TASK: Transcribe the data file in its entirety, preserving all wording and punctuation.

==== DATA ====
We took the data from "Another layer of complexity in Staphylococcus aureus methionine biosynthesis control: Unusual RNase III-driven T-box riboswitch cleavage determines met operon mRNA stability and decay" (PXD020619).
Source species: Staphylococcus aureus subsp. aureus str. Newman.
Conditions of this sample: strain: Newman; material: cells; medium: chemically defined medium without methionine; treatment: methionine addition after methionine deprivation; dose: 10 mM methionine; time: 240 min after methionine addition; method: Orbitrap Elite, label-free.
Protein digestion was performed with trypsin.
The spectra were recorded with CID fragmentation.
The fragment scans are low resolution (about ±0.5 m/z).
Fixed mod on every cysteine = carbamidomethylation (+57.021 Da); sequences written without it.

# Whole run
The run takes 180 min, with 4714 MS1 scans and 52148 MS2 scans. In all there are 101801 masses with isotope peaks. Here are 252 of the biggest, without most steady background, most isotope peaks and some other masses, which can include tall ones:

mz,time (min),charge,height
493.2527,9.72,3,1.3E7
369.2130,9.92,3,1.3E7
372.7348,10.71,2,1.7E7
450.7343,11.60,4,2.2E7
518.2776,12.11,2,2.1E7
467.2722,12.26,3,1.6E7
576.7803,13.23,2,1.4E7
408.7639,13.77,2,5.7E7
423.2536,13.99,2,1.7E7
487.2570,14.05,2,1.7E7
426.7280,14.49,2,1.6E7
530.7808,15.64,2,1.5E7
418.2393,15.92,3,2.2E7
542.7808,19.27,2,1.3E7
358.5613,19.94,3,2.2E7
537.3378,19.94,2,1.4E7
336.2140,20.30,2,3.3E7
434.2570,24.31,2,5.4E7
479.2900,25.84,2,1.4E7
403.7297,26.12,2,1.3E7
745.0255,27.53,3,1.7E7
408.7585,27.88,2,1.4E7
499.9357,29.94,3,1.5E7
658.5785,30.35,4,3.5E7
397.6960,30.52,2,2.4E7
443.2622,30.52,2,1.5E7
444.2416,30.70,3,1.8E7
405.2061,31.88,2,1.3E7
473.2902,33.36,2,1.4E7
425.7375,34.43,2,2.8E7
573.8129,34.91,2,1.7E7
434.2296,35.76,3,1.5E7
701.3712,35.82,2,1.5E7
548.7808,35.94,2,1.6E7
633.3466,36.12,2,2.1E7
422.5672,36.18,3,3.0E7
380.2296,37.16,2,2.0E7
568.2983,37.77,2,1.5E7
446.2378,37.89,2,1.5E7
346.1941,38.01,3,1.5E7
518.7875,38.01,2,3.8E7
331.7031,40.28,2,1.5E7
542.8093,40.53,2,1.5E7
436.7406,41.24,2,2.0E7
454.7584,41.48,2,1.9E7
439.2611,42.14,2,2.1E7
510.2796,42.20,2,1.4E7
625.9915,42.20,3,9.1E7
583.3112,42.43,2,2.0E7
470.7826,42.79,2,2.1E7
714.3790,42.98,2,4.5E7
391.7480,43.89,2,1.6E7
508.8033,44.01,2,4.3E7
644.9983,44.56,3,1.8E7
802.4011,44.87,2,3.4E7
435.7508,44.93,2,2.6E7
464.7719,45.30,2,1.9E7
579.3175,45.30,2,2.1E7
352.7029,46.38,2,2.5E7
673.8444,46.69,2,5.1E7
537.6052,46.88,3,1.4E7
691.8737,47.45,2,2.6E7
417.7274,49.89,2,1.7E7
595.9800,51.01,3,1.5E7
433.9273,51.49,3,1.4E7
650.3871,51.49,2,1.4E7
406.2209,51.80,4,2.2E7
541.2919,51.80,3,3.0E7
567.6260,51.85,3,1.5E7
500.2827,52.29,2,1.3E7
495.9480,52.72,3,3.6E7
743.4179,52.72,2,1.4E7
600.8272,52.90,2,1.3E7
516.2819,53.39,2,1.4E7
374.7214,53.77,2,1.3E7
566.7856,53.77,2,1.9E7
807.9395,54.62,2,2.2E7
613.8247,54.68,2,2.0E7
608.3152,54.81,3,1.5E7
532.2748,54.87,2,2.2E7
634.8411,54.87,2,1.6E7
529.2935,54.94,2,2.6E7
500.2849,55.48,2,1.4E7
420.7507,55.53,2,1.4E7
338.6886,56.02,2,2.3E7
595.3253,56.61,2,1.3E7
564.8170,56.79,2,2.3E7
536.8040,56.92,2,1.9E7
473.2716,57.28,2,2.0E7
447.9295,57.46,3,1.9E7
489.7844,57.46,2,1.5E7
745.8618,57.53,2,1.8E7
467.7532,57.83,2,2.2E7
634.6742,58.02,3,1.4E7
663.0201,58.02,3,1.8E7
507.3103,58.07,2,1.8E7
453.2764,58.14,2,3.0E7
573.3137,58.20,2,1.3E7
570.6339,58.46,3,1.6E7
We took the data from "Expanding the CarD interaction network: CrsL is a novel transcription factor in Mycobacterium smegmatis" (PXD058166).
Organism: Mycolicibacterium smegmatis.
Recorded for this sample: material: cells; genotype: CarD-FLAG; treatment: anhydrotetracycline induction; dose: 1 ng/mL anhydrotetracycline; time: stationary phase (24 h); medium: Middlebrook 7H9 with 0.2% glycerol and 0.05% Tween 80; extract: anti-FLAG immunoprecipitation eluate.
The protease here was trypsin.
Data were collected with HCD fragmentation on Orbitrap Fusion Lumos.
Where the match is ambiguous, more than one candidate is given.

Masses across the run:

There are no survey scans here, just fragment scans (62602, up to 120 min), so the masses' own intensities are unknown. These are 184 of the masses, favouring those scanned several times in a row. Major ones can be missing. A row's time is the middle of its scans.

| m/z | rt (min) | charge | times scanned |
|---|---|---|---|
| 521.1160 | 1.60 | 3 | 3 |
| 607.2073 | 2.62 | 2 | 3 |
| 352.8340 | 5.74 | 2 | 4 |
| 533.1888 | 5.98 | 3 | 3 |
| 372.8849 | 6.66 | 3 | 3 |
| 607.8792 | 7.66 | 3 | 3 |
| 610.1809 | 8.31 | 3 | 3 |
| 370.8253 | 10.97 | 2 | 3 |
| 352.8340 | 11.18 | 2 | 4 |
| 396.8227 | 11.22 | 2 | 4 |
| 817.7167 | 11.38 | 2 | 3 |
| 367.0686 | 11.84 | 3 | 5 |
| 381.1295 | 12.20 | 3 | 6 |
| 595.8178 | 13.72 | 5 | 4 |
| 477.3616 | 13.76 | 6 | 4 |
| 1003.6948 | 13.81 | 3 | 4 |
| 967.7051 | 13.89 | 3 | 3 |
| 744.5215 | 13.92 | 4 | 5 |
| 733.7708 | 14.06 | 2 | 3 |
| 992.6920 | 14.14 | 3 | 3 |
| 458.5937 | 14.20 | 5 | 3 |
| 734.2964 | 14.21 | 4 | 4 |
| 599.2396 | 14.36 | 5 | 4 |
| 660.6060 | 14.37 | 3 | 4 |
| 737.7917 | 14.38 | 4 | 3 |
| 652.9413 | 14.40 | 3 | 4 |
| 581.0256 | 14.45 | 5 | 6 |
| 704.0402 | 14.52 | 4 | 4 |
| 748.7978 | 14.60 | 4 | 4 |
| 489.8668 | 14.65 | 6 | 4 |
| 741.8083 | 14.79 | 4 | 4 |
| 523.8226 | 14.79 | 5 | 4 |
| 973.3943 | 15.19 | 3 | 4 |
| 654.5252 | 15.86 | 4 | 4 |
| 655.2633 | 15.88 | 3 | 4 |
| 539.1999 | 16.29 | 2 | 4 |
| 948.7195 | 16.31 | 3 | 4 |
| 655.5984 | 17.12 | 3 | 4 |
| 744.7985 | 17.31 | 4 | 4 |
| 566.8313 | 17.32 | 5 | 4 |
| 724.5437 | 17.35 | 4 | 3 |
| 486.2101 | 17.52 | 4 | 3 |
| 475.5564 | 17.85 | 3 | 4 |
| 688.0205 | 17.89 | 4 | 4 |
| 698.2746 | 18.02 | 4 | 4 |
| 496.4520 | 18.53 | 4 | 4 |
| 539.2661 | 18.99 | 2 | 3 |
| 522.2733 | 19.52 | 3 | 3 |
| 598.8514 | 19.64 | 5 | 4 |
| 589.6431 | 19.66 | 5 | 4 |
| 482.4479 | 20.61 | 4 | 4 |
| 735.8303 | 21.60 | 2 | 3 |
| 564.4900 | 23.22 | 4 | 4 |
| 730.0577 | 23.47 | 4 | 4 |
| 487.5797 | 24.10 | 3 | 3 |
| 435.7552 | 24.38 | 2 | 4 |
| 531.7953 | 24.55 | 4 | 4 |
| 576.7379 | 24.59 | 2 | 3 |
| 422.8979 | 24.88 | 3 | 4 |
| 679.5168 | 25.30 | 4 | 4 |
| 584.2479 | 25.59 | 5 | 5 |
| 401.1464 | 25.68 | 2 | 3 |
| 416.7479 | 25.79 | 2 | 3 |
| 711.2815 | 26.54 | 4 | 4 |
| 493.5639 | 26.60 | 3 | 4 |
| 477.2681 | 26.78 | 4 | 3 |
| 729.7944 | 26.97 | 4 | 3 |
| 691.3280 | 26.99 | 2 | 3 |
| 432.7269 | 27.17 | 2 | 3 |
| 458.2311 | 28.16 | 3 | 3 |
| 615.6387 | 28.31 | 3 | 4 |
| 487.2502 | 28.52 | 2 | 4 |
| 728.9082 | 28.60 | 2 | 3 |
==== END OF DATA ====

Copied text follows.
We took the data from "Another layer of complexity in Staphylococcus aureus methionine biosynthesis control: Unusual RNase III-driven T-box riboswitch cleavage determines met operon mRNA stability and decay" (PXD020619).
Source species: Staphylococcus aureus subsp. aureus str. Newman.
Conditions of this sample: strain: Newman; material: cells; medium: chemically defined medium without methionine; treatment: methionine addition after methionine deprivation; dose: 10 mM methionine; time: 240 min after methionine addition; method: Orbitrap Elite, label-free.
Protein digestion was performed with trypsin.
The spectra were recorded with CID fragmentation.
The fragment scans are low resolution (about ±0.5 m/z).
Fixed mod on every cysteine = carbamidomethylation (+57.021 Da); sequences written without it.

# Whole run
The run takes 180 min, with 4714 MS1 scans and 52148 MS2 scans. In all there are 101801 masses with isotope peaks. Here are 252 of the biggest, without most steady background, most isotope peaks and some other masses, which can include tall ones:

mz,time (min),charge,height
493.2527,9.72,3,1.3E7
369.2130,9.92,3,1.3E7
372.7348,10.71,2,1.7E7
450.7343,11.60,4,2.2E7
518.2776,12.11,2,2.1E7
467.2722,12.26,3,1.6E7
576.7803,13.23,2,1.4E7
408.7639,13.77,2,5.7E7
423.2536,13.99,2,1.7E7
487.2570,14.05,2,1.7E7
426.7280,14.49,2,1.6E7
530.7808,15.64,2,1.5E7
418.2393,15.92,3,2.2E7
542.7808,19.27,2,1.3E7
358.5613,19.94,3,2.2E7
537.3378,19.94,2,1.4E7
336.2140,20.30,2,3.3E7
434.2570,24.31,2,5.4E7
479.2900,25.84,2,1.4E7
403.7297,26.12,2,1.3E7
745.0255,27.53,3,1.7E7
408.7585,27.88,2,1.4E7
499.9357,29.94,3,1.5E7
658.5785,30.35,4,3.5E7
397.6960,30.52,2,2.4E7
443.2622,30.52,2,1.5E7
444.2416,30.70,3,1.8E7
405.2061,31.88,2,1.3E7
473.2902,33.36,2,1.4E7
425.7375,34.43,2,2.8E7
573.8129,34.91,2,1.7E7
434.2296,35.76,3,1.5E7
701.3712,35.82,2,1.5E7
548.7808,35.94,2,1.6E7
633.3466,36.12,2,2.1E7
422.5672,36.18,3,3.0E7
380.2296,37.16,2,2.0E7
568.2983,37.77,2,1.5E7
446.2378,37.89,2,1.5E7
346.1941,38.01,3,1.5E7
518.7875,38.01,2,3.8E7
331.7031,40.28,2,1.5E7
542.8093,40.53,2,1.5E7
436.7406,41.24,2,2.0E7
454.7584,41.48,2,1.9E7
439.2611,42.14,2,2.1E7
510.2796,42.20,2,1.4E7
625.9915,42.20,3,9.1E7
583.3112,42.43,2,2.0E7
470.7826,42.79,2,2.1E7
714.3790,42.98,2,4.5E7
391.7480,43.89,2,1.6E7
508.8033,44.01,2,4.3E7
644.9983,44.56,3,1.8E7
802.4011,44.87,2,3.4E7
435.7508,44.93,2,2.6E7
464.7719,45.30,2,1.9E7
579.3175,45.30,2,2.1E7
352.7029,46.38,2,2.5E7
673.8444,46.69,2,5.1E7
537.6052,46.88,3,1.4E7
691.8737,47.45,2,2.6E7
417.7274,49.89,2,1.7E7
595.9800,51.01,3,1.5E7
433.9273,51.49,3,1.4E7
650.3871,51.49,2,1.4E7
406.2209,51.80,4,2.2E7
541.2919,51.80,3,3.0E7
567.6260,51.85,3,1.5E7
500.2827,52.29,2,1.3E7
495.9480,52.72,3,3.6E7
743.4179,52.72,2,1.4E7
600.8272,52.90,2,1.3E7
516.2819,53.39,2,1.4E7
374.7214,53.77,2,1.3E7
566.7856,53.77,2,1.9E7
807.9395,54.62,2,2.2E7
613.8247,54.68,2,2.0E7
608.3152,54.81,3,1.5E7
532.2748,54.87,2,2.2E7
634.8411,54.87,2,1.6E7
529.2935,54.94,2,2.6E7
500.2849,55.48,2,1.4E7
420.7507,55.53,2,1.4E7
338.6886,56.02,2,2.3E7
595.3253,56.61,2,1.3E7
564.8170,56.79,2,2.3E7
536.8040,56.92,2,1.9E7
473.2716,57.28,2,2.0E7
447.9295,57.46,3,1.9E7
489.7844,57.46,2,1.5E7
745.8618,57.53,2,1.8E7
467.7532,57.83,2,2.2E7
634.6742,58.02,3,1.4E7
663.0201,58.02,3,1.8E7
507.3103,58.07,2,1.8E7
453.2764,58.14,2,3.0E7
573.3137,58.20,2,1.3E7
570.6339,58.46,3,1.6E7
We took the data from "Expanding the CarD interaction network: CrsL is a novel transcription factor in Mycobacterium smegmatis" (PXD058166).
Organism: Mycolicibacterium smegmatis.
Recorded for this sample: material: cells; genotype: CarD-FLAG; treatment: anhydrotetracycline induction; dose: 1 ng/mL anhydrotetracycline; time: stationary phase (24 h); medium: Middlebrook 7H9 with 0.2% glycerol and 0.05% Tween 80; extract: anti-FLAG immunoprecipitation eluate.
The protease here was trypsin.
Data were collected with HCD fragmentation on Orbitrap Fusion Lumos.
Where the match is ambiguous, more than one candidate is given.

Masses across the run:

There are no survey scans here, just fragment scans (62602, up to 120 min), so the masses' own intensities are unknown. These are 184 of the masses, favouring those scanned several times in a row. Major ones can be missing. A row's time is the middle of its scans.

| m/z | rt (min) | charge | times scanned |
|---|---|---|---|
| 521.1160 | 1.60 | 3 | 3 |
| 607.2073 | 2.62 | 2 | 3 |
| 352.8340 | 5.74 | 2 | 4 |
| 533.1888 | 5.98 | 3 | 3 |
| 372.8849 | 6.66 | 3 | 3 |
| 607.8792 | 7.66 | 3 | 3 |
| 610.1809 | 8.31 | 3 | 3 |
| 370.8253 | 10.97 | 2 | 3 |
| 352.8340 | 11.18 | 2 | 4 |
| 396.8227 | 11.22 | 2 | 4 |
| 817.7167 | 11.38 | 2 | 3 |
| 367.0686 | 11.84 | 3 | 5 |
| 381.1295 | 12.20 | 3 | 6 |
| 595.8178 | 13.72 | 5 | 4 |
| 477.3616 | 13.76 | 6 | 4 |
| 1003.6948 | 13.81 | 3 | 4 |
| 967.7051 | 13.89 | 3 | 3 |
| 744.5215 | 13.92 | 4 | 5 |
| 733.7708 | 14.06 | 2 | 3 |
| 992.6920 | 14.14 | 3 | 3 |
| 458.5937 | 14.20 | 5 | 3 |
| 734.2964 | 14.21 | 4 | 4 |
| 599.2396 | 14.36 | 5 | 4 |
| 660.6060 | 14.37 | 3 | 4 |
| 737.7917 | 14.38 | 4 | 3 |
| 652.9413 | 14.40 | 3 | 4 |
| 581.0256 | 14.45 | 5 | 6 |
| 704.0402 | 14.52 | 4 | 4 |
| 748.7978 | 14.60 | 4 | 4 |
| 489.8668 | 14.65 | 6 | 4 |
| 741.8083 | 14.79 | 4 | 4 |
| 523.8226 | 14.79 | 5 | 4 |
| 973.3943 | 15.19 | 3 | 4 |
| 654.5252 | 15.86 | 4 | 4 |
| 655.2633 | 15.88 | 3 | 4 |
| 539.1999 | 16.29 | 2 | 4 |
| 948.7195 | 16.31 | 3 | 4 |
| 655.5984 | 17.12 | 3 | 4 |
| 744.7985 | 17.31 | 4 | 4 |
| 566.8313 | 17.32 | 5 | 4 |
| 724.5437 | 17.35 | 4 | 3 |
| 486.2101 | 17.52 | 4 | 3 |
| 475.5564 | 17.85 | 3 | 4 |
| 688.0205 | 17.89 | 4 | 4 |
| 698.2746 | 18.02 | 4 | 4 |
| 496.4520 | 18.53 | 4 | 4 |
| 539.2661 | 18.99 | 2 | 3 |
| 522.2733 | 19.52 | 3 | 3 |
| 598.8514 | 19.64 | 5 | 4 |
| 589.6431 | 19.66 | 5 | 4 |
| 482.4479 | 20.61 | 4 | 4 |
| 735.8303 | 21.60 | 2 | 3 |
| 564.4900 | 23.22 | 4 | 4 |
| 730.0577 | 23.47 | 4 | 4 |
| 487.5797 | 24.10 | 3 | 3 |
| 435.7552 | 24.38 | 2 | 4 |
| 531.7953 | 24.55 | 4 | 4 |
| 576.7379 | 24.59 | 2 | 3 |
| 422.8979 | 24.88 | 3 | 4 |
| 679.5168 | 25.30 | 4 | 4 |
| 584.2479 | 25.59 | 5 | 5 |
| 401.1464 | 25.68 | 2 | 3 |
| 416.7479 | 25.79 | 2 | 3 |
| 711.2815 | 26.54 | 4 | 4 |
| 493.5639 | 26.60 | 3 | 4 |
| 477.2681 | 26.78 | 4 | 3 |
| 729.7944 | 26.97 | 4 | 3 |
| 691.3280 | 26.99 | 2 | 3 |
| 432.7269 | 27.17 | 2 | 3 |
| 458.2311 | 28.16 | 3 | 3 |
| 615.6387 | 28.31 | 3 | 4 |
| 487.2502 | 28.52 | 2 | 4 |
| 728.9082 | 28.60 | 2 | 3 |